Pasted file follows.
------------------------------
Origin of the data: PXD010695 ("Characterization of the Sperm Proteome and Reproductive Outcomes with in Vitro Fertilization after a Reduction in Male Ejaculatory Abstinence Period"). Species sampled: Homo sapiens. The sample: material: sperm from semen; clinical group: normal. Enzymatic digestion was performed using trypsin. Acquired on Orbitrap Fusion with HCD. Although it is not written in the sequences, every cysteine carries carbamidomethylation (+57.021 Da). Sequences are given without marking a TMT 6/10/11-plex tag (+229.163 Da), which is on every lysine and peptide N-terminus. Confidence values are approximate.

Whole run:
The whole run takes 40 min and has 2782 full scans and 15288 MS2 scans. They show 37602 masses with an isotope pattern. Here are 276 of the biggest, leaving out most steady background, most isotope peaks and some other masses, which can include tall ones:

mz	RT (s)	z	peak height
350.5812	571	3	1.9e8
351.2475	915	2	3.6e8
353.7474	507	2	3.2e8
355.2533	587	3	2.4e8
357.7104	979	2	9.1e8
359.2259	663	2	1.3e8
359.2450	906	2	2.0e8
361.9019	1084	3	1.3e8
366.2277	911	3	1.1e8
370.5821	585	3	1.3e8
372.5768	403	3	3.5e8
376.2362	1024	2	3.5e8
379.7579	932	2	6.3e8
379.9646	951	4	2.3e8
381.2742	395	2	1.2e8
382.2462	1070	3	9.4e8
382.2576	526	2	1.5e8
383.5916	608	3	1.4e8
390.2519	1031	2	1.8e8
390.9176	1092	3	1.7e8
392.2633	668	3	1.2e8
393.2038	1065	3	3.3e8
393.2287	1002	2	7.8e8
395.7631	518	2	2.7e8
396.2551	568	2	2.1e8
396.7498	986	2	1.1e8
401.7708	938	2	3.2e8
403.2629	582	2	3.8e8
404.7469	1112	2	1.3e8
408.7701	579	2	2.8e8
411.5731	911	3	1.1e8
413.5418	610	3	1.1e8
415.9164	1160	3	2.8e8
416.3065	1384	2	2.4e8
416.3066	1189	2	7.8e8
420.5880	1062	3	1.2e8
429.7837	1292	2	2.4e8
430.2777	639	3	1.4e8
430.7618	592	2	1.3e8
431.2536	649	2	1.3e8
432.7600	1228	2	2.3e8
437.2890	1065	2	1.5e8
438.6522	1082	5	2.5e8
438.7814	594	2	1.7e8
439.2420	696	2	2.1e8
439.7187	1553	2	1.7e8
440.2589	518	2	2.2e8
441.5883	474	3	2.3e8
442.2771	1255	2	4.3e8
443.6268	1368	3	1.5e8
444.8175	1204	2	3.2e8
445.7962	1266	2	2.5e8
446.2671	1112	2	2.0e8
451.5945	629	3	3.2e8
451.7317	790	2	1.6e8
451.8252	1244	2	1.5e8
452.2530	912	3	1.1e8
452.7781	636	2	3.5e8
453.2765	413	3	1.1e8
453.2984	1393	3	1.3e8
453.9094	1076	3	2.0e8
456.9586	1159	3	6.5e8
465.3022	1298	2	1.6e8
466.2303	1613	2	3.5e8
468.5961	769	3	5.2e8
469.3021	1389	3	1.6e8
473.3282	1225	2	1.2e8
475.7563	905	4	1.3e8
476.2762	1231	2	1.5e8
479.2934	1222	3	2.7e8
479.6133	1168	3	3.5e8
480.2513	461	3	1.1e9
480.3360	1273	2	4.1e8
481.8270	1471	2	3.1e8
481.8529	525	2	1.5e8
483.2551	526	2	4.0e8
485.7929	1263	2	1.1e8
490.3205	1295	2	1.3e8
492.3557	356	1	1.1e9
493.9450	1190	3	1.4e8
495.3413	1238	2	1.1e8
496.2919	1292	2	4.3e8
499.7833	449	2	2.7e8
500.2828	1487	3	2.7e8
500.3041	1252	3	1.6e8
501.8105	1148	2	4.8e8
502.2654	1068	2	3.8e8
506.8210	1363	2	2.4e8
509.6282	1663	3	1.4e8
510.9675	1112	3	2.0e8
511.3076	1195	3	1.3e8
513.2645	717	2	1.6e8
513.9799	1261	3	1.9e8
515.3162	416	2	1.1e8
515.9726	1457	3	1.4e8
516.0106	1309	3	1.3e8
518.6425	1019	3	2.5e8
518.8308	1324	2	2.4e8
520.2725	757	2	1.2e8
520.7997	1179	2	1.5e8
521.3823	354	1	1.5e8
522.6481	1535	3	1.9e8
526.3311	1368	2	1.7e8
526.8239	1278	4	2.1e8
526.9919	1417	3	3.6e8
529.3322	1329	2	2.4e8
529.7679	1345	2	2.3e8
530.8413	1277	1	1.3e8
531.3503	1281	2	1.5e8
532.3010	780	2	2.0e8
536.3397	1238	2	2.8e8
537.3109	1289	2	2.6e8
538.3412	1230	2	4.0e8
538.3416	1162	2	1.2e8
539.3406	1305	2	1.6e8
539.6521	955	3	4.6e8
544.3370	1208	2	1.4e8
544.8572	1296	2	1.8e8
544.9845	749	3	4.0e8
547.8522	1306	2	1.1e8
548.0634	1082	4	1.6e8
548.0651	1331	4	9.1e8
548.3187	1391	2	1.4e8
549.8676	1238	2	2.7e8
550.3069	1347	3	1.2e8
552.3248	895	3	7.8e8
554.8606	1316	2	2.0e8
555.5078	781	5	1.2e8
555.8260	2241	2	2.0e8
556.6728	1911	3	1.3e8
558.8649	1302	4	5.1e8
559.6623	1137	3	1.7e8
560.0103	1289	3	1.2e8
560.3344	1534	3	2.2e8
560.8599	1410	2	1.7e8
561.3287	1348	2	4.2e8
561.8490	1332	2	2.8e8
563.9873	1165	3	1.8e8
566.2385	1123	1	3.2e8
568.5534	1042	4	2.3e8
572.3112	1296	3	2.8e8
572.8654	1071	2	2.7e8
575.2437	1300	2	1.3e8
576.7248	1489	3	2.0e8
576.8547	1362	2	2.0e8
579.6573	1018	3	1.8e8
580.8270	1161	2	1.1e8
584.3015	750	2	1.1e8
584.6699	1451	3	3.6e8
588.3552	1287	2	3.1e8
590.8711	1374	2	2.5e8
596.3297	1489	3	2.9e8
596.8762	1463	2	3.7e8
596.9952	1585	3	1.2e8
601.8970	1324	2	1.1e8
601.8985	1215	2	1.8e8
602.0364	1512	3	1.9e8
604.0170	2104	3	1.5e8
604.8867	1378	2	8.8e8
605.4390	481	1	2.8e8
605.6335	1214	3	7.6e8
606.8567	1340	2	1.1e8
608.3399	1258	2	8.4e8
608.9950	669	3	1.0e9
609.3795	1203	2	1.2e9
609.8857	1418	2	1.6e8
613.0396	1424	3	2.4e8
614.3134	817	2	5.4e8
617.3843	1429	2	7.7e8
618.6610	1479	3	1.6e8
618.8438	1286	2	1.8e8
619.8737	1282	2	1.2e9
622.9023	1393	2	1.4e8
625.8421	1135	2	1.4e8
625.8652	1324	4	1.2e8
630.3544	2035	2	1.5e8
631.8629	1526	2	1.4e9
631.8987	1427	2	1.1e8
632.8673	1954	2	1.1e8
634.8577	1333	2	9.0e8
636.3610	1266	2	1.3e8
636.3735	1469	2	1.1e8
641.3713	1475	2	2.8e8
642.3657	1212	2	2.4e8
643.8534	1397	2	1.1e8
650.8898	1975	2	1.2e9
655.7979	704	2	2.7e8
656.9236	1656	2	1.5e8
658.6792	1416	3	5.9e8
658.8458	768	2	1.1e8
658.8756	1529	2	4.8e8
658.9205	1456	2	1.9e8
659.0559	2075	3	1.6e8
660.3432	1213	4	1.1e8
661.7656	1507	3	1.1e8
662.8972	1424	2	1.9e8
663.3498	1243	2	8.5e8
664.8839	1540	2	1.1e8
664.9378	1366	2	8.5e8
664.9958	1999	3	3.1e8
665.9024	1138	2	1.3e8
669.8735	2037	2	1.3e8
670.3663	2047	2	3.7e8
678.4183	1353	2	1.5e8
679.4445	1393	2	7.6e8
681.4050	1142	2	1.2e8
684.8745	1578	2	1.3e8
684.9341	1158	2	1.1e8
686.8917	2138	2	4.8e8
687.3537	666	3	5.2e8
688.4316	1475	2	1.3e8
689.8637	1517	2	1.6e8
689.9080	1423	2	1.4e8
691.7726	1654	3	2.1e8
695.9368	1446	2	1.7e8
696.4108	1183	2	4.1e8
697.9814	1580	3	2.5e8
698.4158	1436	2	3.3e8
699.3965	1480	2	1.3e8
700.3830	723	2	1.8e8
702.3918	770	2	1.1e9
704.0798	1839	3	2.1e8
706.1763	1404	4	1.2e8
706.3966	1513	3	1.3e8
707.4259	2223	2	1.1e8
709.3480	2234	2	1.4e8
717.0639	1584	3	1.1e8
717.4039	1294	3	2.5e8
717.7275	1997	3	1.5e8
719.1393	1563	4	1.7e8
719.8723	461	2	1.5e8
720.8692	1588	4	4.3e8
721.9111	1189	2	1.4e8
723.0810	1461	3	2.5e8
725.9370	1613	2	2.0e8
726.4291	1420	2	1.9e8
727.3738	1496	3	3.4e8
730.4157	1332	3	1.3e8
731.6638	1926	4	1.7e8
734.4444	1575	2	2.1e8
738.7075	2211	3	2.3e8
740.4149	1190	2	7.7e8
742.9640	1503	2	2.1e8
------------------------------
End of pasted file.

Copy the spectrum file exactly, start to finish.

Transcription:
Origin of the data: PXD010695 ("Characterization of the Sperm Proteome and Reproductive Outcomes with in Vitro Fertilization after a Reduction in Male Ejaculatory Abstinence Period"). Species sampled: Homo sapiens. The sample: material: sperm from semen; clinical group: normal. Enzymatic digestion was performed using trypsin. Acquired on Orbitrap Fusion with HCD. Although it is not written in the sequences, every cysteine carries carbamidomethylation (+57.021 Da). Sequences are given without marking a TMT 6/10/11-plex tag (+229.163 Da), which is on every lysine and peptide N-terminus. Confidence values are approximate.

Whole run:
The whole run takes 40 min and has 2782 full scans and 15288 MS2 scans. They show 37602 masses with an isotope pattern. Here are 276 of the biggest, leaving out most steady background, most isotope peaks and some other masses, which can include tall ones:

mz	RT (s)	z	peak height
350.5812	571	3	1.9e8
351.2475	915	2	3.6e8
353.7474	507	2	3.2e8
355.2533	587	3	2.4e8
357.7104	979	2	9.1e8
359.2259	663	2	1.3e8
359.2450	906	2	2.0e8
361.9019	1084	3	1.3e8
366.2277	911	3	1.1e8
370.5821	585	3	1.3e8
372.5768	403	3	3.5e8
376.2362	1024	2	3.5e8
379.7579	932	2	6.3e8
379.9646	951	4	2.3e8
381.2742	395	2	1.2e8
382.2462	1070	3	9.4e8
382.2576	526	2	1.5e8
383.5916	608	3	1.4e8
390.2519	1031	2	1.8e8
390.9176	1092	3	1.7e8
392.2633	668	3	1.2e8
393.2038	1065	3	3.3e8
393.2287	1002	2	7.8e8
395.7631	518	2	2.7e8
396.2551	568	2	2.1e8
396.7498	986	2	1.1e8
401.7708	938	2	3.2e8
403.2629	582	2	3.8e8
404.7469	1112	2	1.3e8
408.7701	579	2	2.8e8
411.5731	911	3	1.1e8
413.5418	610	3	1.1e8
415.9164	1160	3	2.8e8
416.3065	1384	2	2.4e8
416.3066	1189	2	7.8e8
420.5880	1062	3	1.2e8
429.7837	1292	2	2.4e8
430.2777	639	3	1.4e8
430.7618	592	2	1.3e8
431.2536	649	2	1.3e8
432.7600	1228	2	2.3e8
437.2890	1065	2	1.5e8
438.6522	1082	5	2.5e8
438.7814	594	2	1.7e8
439.2420	696	2	2.1e8
439.7187	1553	2	1.7e8
440.2589	518	2	2.2e8
441.5883	474	3	2.3e8
442.2771	1255	2	4.3e8
443.6268	1368	3	1.5e8
444.8175	1204	2	3.2e8
445.7962	1266	2	2.5e8
446.2671	1112	2	2.0e8
451.5945	629	3	3.2e8
451.7317	790	2	1.6e8
451.8252	1244	2	1.5e8
452.2530	912	3	1.1e8
452.7781	636	2	3.5e8
453.2765	413	3	1.1e8
453.2984	1393	3	1.3e8
453.9094	1076	3	2.0e8
456.9586	1159	3	6.5e8
465.3022	1298	2	1.6e8
466.2303	1613	2	3.5e8
468.5961	769	3	5.2e8
469.3021	1389	3	1.6e8
473.3282	1225	2	1.2e8
475.7563	905	4	1.3e8
476.2762	1231	2	1.5e8
479.2934	1222	3	2.7e8
479.6133	1168	3	3.5e8
480.2513	461	3	1.1e9
480.3360	1273	2	4.1e8
481.8270	1471	2	3.1e8
481.8529	525	2	1.5e8
483.2551	526	2	4.0e8
485.7929	1263	2	1.1e8
490.3205	1295	2	1.3e8
492.3557	356	1	1.1e9
493.9450	1190	3	1.4e8
495.3413	1238	2	1.1e8
496.2919	1292	2	4.3e8
499.7833	449	2	2.7e8
500.2828	1487	3	2.7e8
500.3041	1252	3	1.6e8
501.8105	1148	2	4.8e8
502.2654	1068	2	3.8e8
506.8210	1363	2	2.4e8
509.6282	1663	3	1.4e8
510.9675	1112	3	2.0e8
511.3076	1195	3	1.3e8
513.2645	717	2	1.6e8
513.9799	1261	3	1.9e8
515.3162	416	2	1.1e8
515.9726	1457	3	1.4e8
516.0106	1309	3	1.3e8
518.6425	1019	3	2.5e8
518.8308	1324	2	2.4e8
520.2725	757	2	1.2e8
520.7997	1179	2	1.5e8
521.3823	354	1	1.5e8
522.6481	1535	3	1.9e8
526.3311	1368	2	1.7e8
526.8239	1278	4	2.1e8
526.9919	1417	3	3.6e8
529.3322	1329	2	2.4e8
529.7679	1345	2	2.3e8
530.8413	1277	1	1.3e8
531.3503	1281	2	1.5e8
532.3010	780	2	2.0e8
536.3397	1238	2	2.8e8
537.3109	1289	2	2.6e8
538.3412	1230	2	4.0e8
538.3416	1162	2	1.2e8
539.3406	1305	2	1.6e8
539.6521	955	3	4.6e8
544.3370	1208	2	1.4e8
544.8572	1296	2	1.8e8
544.9845	749	3	4.0e8
547.8522	1306	2	1.1e8
548.0634	1082	4	1.6e8
548.0651	1331	4	9.1e8
548.3187	1391	2	1.4e8
549.8676	1238	2	2.7e8
550.3069	1347	3	1.2e8
552.3248	895	3	7.8e8
554.8606	1316	2	2.0e8
555.5078	781	5	1.2e8
555.8260	2241	2	2.0e8
556.6728	1911	3	1.3e8
558.8649	1302	4	5.1e8
559.6623	1137	3	1.7e8
560.0103	1289	3	1.2e8
560.3344	1534	3	2.2e8
560.8599	1410	2	1.7e8
561.3287	1348	2	4.2e8
561.8490	1332	2	2.8e8
563.9873	1165	3	1.8e8
566.2385	1123	1	3.2e8
568.5534	1042	4	2.3e8
572.3112	1296	3	2.8e8
572.8654	1071	2	2.7e8
575.2437	1300	2	1.3e8
576.7248	1489	3	2.0e8
576.8547	1362	2	2.0e8
579.6573	1018	3	1.8e8
580.8270	1161	2	1.1e8
584.3015	750	2	1.1e8
584.6699	1451	3	3.6e8
588.3552	1287	2	3.1e8
590.8711	1374	2	2.5e8
596.3297	1489	3	2.9e8
596.8762	1463	2	3.7e8
596.9952	1585	3	1.2e8
601.8970	1324	2	1.1e8
601.8985	1215	2	1.8e8
602.0364	1512	3	1.9e8
604.0170	2104	3	1.5e8
604.8867	1378	2	8.8e8
605.4390	481	1	2.8e8
605.6335	1214	3	7.6e8
606.8567	1340	2	1.1e8
608.3399	1258	2	8.4e8
608.9950	669	3	1.0e9
609.3795	1203	2	1.2e9
609.8857	1418	2	1.6e8
613.0396	1424	3	2.4e8
614.3134	817	2	5.4e8
617.3843	1429	2	7.7e8
618.6610	1479	3	1.6e8
618.8438	1286	2	1.8e8
619.8737	1282	2	1.2e9
622.9023	1393	2	1.4e8
625.8421	1135	2	1.4e8
625.8652	1324	4	1.2e8
630.3544	2035	2	1.5e8
631.8629	1526	2	1.4e9
631.8987	1427	2	1.1e8
632.8673	1954	2	1.1e8
634.8577	1333	2	9.0e8
636.3610	1266	2	1.3e8
636.3735	1469	2	1.1e8
641.3713	1475	2	2.8e8
642.3657	1212	2	2.4e8
643.8534	1397	2	1.1e8
650.8898	1975	2	1.2e9
655.7979	704	2	2.7e8
656.9236	1656	2	1.5e8
658.6792	1416	3	5.9e8
658.8458	768	2	1.1e8
658.8756	1529	2	4.8e8
658.9205	1456	2	1.9e8
659.0559	2075	3	1.6e8
660.3432	1213	4	1.1e8
661.7656	1507	3	1.1e8
662.8972	1424	2	1.9e8
663.3498	1243	2	8.5e8
664.8839	1540	2	1.1e8
664.9378	1366	2	8.5e8
664.9958	1999	3	3.1e8
665.9024	1138	2	1.3e8
669.8735	2037	2	1.3e8
670.3663	2047	2	3.7e8
678.4183	1353	2	1.5e8
679.4445	1393	2	7.6e8
681.4050	1142	2	1.2e8
684.8745	1578	2	1.3e8
684.9341	1158	2	1.1e8
686.8917	2138	2	4.8e8
687.3537	666	3	5.2e8
688.4316	1475	2	1.3e8
689.8637	1517	2	1.6e8
689.9080	1423	2	1.4e8
691.7726	1654	3	2.1e8
695.9368	1446	2	1.7e8
696.4108	1183	2	4.1e8
697.9814	1580	3	2.5e8
698.4158	1436	2	3.3e8
699.3965	1480	2	1.3e8
700.3830	723	2	1.8e8
702.3918	770	2	1.1e9
704.0798	1839	3	2.1e8
706.1763	1404	4	1.2e8
706.3966	1513	3	1.3e8
707.4259	2223	2	1.1e8
709.3480	2234	2	1.4e8
717.0639	1584	3	1.1e8
717.4039	1294	3	2.5e8
717.7275	1997	3	1.5e8
719.1393	1563	4	1.7e8
719.8723	461	2	1.5e8
720.8692	1588	4	4.3e8
721.9111	1189	2	1.4e8
723.0810	1461	3	2.5e8
725.9370	1613	2	2.0e8
726.4291	1420	2	1.9e8
727.3738	1496	3	3.4e8
730.4157	1332	3	1.3e8
731.6638	1926	4	1.7e8
734.4444	1575	2	2.1e8
738.7075	2211	3	2.3e8
740.4149	1190	2	7.7e8
742.9640	1503	2	2.1e8